The “Protect” pillar also commits to investing an additional $2.5 billion above 2019-20 investment in the hospital sector in 2020-21. The increased investment will support Ontario hospitals in managing the unprecedented costs associated with the COVID-19 pandemic.

The remaining funding will support health-related measures announced earlier in Ontario’s pandemic response, including the $2.8 billion Fall Preparedness Plan, as well as investments in long-term care, hospitals, public health, pandemic pay, personal protective equipment (PPE), occupational health and safety, and mental health and addictions.

Within this pillar, the Ontario government also reiterates its call on Prime Minister Justin Trudeau to increase the Canada Health Transfer (CHT) to at least 35 per cent of provincial and territorial health spending. An increase of the CHT would offer the province with a sustainable source of health funding to support new and growing cost pressures facing the health system.

Other health investments, some previously announced, include:

  • $594 million annually over three years in new hospital funding;
  • $206 million over three years for vaccines and antivirals in immunization programs and stockpiles;
  • $131 million over three years for blood products;
  • $61 million annually in new funding for long-term care operations and $23 million for minor capital;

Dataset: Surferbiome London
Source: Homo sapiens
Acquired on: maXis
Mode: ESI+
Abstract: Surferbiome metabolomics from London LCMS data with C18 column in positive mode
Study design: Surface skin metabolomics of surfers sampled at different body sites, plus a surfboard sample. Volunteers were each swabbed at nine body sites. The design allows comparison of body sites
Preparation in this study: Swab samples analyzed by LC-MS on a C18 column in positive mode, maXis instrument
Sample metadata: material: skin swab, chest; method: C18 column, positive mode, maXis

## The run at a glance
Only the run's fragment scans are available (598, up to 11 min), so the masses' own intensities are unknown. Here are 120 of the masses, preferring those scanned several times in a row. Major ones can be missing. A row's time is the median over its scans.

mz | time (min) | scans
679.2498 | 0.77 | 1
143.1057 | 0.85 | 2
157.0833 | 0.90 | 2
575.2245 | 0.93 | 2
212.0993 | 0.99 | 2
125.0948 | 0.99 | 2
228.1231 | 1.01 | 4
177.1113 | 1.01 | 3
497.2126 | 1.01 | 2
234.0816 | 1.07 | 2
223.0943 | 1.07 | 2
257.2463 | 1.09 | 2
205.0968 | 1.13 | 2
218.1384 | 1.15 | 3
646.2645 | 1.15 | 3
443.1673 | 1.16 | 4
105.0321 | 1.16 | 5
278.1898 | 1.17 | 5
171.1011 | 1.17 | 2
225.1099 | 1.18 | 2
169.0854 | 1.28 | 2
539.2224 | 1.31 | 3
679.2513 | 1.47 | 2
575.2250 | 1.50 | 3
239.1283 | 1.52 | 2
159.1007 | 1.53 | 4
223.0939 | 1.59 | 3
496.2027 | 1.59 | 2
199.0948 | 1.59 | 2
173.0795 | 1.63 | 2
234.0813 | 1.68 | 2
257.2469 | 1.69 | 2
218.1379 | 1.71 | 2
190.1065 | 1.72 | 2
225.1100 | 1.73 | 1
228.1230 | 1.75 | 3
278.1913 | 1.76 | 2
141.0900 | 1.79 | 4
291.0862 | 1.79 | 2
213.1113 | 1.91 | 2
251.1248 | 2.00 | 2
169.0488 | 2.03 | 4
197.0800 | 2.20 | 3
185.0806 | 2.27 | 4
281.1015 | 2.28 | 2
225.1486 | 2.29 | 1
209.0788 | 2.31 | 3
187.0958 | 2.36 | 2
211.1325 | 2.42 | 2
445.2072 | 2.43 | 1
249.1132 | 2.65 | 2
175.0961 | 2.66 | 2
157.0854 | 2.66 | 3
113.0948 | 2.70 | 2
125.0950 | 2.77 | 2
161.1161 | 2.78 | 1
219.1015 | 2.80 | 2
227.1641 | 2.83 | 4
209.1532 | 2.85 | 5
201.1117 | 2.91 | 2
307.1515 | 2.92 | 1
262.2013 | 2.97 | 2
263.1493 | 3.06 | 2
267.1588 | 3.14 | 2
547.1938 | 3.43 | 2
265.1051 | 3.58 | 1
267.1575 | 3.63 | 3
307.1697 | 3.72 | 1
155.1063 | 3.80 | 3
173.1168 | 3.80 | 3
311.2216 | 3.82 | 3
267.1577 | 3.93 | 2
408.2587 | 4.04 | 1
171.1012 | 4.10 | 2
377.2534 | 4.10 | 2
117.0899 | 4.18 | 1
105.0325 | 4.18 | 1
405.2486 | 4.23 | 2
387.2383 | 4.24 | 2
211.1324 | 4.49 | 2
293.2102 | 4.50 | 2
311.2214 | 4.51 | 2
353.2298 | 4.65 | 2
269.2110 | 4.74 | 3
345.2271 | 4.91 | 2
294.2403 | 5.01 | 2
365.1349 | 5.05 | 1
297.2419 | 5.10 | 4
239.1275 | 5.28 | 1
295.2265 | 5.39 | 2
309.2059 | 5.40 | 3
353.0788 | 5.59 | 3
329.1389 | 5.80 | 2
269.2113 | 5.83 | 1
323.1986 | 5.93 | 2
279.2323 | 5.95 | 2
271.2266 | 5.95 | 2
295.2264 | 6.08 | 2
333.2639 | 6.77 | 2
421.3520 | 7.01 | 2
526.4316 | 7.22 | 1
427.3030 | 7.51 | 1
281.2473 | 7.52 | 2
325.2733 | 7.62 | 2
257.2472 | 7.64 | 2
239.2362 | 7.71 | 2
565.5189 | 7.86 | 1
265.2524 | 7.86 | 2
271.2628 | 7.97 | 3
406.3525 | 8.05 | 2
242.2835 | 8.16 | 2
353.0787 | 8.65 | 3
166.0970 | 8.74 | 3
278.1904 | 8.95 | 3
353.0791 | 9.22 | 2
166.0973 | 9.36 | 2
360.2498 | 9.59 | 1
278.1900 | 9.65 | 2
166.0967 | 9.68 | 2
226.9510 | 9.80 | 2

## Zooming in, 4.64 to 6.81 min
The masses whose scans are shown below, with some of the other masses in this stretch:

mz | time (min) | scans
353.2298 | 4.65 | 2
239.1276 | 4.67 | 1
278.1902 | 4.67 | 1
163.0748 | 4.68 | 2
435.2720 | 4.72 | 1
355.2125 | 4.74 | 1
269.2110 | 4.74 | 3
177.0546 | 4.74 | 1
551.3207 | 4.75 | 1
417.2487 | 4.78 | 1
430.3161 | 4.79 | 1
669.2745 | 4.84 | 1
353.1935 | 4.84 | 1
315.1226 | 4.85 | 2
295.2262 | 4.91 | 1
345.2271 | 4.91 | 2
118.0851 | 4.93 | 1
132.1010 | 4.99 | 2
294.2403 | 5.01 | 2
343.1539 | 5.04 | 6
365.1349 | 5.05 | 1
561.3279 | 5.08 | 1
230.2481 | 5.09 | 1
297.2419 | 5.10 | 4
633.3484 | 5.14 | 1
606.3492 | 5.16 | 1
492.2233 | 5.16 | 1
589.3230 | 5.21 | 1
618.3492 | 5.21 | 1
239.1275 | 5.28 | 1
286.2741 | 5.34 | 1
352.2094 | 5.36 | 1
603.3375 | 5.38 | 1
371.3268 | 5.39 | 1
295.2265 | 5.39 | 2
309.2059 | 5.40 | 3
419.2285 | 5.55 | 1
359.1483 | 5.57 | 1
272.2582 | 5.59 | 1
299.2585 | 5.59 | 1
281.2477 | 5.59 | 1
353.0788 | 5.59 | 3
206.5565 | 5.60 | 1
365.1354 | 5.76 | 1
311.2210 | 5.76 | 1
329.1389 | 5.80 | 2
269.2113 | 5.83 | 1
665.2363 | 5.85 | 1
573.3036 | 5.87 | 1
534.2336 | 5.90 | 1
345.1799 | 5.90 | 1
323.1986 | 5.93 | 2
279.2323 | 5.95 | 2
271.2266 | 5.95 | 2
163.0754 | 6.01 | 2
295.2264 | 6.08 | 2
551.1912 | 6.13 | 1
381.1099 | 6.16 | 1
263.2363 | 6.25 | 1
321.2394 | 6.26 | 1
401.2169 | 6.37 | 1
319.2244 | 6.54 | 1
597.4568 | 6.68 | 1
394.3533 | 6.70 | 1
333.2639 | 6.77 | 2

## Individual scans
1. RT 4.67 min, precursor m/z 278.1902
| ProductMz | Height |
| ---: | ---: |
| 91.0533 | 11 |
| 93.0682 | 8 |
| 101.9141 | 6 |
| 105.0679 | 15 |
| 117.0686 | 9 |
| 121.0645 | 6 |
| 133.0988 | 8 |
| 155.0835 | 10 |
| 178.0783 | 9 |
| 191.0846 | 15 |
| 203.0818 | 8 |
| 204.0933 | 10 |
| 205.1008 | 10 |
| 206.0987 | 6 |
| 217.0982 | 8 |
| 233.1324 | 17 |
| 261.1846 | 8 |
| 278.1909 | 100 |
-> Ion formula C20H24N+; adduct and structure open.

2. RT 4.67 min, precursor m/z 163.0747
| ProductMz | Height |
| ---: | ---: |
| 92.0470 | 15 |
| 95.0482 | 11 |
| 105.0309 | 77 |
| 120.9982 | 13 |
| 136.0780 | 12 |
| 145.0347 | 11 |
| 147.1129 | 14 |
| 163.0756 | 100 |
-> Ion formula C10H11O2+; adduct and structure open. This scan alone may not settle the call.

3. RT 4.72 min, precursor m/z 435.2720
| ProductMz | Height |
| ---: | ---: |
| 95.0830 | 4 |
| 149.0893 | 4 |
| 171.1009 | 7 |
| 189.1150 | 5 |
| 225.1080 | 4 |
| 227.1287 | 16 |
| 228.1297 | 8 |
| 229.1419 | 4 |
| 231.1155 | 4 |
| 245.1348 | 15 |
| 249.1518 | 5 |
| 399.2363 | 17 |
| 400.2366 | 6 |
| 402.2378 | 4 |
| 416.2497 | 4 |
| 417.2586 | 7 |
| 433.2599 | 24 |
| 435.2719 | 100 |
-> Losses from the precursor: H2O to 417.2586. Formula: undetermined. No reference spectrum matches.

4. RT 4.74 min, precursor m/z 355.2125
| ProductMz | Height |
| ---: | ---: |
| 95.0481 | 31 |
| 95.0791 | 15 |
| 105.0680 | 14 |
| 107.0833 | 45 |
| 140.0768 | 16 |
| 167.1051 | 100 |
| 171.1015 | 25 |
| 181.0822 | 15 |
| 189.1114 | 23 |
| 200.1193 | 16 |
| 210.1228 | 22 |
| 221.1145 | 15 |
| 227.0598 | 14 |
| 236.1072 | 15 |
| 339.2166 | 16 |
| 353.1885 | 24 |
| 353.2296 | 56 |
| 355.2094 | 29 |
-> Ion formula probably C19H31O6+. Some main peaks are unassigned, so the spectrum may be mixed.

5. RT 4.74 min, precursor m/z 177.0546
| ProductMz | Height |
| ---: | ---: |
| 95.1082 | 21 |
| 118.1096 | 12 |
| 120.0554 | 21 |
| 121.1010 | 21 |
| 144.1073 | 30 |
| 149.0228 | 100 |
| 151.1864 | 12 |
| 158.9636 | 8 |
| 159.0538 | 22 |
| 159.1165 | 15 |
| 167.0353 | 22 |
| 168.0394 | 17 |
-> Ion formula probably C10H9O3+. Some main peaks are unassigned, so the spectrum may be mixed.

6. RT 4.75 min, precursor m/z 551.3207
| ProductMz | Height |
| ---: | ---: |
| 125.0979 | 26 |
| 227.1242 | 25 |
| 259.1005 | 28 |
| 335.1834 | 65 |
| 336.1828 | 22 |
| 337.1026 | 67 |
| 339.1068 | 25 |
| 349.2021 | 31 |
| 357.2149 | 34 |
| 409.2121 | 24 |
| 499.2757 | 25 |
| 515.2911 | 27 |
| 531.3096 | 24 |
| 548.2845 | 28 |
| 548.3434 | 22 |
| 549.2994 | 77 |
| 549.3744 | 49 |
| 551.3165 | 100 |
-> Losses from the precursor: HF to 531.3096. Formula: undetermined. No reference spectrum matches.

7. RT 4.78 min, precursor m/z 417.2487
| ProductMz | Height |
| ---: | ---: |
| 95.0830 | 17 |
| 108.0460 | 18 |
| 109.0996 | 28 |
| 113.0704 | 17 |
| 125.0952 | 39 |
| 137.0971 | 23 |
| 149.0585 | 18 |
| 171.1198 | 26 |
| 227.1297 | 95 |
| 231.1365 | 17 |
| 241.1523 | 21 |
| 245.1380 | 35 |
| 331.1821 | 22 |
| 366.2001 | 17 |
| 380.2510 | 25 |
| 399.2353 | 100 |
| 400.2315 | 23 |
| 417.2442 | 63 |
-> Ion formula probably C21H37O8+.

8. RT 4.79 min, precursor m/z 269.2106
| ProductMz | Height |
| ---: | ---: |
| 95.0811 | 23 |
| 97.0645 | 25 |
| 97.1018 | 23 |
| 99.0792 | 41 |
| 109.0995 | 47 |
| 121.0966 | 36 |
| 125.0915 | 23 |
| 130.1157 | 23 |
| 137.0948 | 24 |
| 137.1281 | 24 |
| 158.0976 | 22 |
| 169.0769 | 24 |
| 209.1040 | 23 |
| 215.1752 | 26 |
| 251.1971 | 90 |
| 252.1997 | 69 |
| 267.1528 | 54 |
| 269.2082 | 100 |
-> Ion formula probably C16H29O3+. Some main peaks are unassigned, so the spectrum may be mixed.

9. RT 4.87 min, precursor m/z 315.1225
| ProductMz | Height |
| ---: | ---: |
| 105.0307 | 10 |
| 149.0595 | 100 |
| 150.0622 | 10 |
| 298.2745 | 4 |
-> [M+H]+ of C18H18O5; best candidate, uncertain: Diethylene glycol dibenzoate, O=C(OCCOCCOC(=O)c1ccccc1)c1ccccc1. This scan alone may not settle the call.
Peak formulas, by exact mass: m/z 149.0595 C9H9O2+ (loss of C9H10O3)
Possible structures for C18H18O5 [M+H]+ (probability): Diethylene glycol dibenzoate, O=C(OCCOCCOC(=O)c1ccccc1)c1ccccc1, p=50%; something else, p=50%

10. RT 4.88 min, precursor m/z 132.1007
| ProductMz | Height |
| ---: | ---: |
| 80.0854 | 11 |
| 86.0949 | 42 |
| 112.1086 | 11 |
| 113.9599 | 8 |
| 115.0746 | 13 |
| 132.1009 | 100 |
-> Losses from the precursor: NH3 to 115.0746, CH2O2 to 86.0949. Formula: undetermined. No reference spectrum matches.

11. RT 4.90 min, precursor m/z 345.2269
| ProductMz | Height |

• Unspecified amounts for virtual care visits (likely subject to ongoing physician negotiations).

Support – Support for People and Jobs
The “Support” pillar contains a total of $13.5 billion in supports, including $2.4 billion in new funding. Measures that fall under this pillar build on assistance that the government has already made available to Ontarians and their employers.

The $2.4 billion in new funding will support the following priorities:

  • Parents will receive a second round of payments through the Support for Learners Initiative. The second round of funding will total $380 million and will provide parents with $200 per child up to 12 years old and $250 per child and youth with special needs up to 21 years old. Parents can use this amount to assist with the added costs of technology and educational supplies due to the COVID-19 pandemic.
  • The Seniors Home Safety Tax Credit for 2021 will provide a 25 per cent credit on eligible renovations of up to $10,000 to enable seniors to live safely at home for longer by making their homes more accessible. This tax credit will be available to all seniors, regardless of income, as well as to family members living with and supporting seniors.
  • The Black Youth Action Plan will receive an additional $60 million investment over three years, starting in 2020-21. This will extend the current program and create a new economic empowerment stream to support Black youth.
  • The Community Building Fund will receive an investment of $100 million over two years to support community tourism, cultural, and sport organizations facing financial pressures.
  • The province’s arts institutions will receive one-time emergency funding of $25 million to help cover operating losses.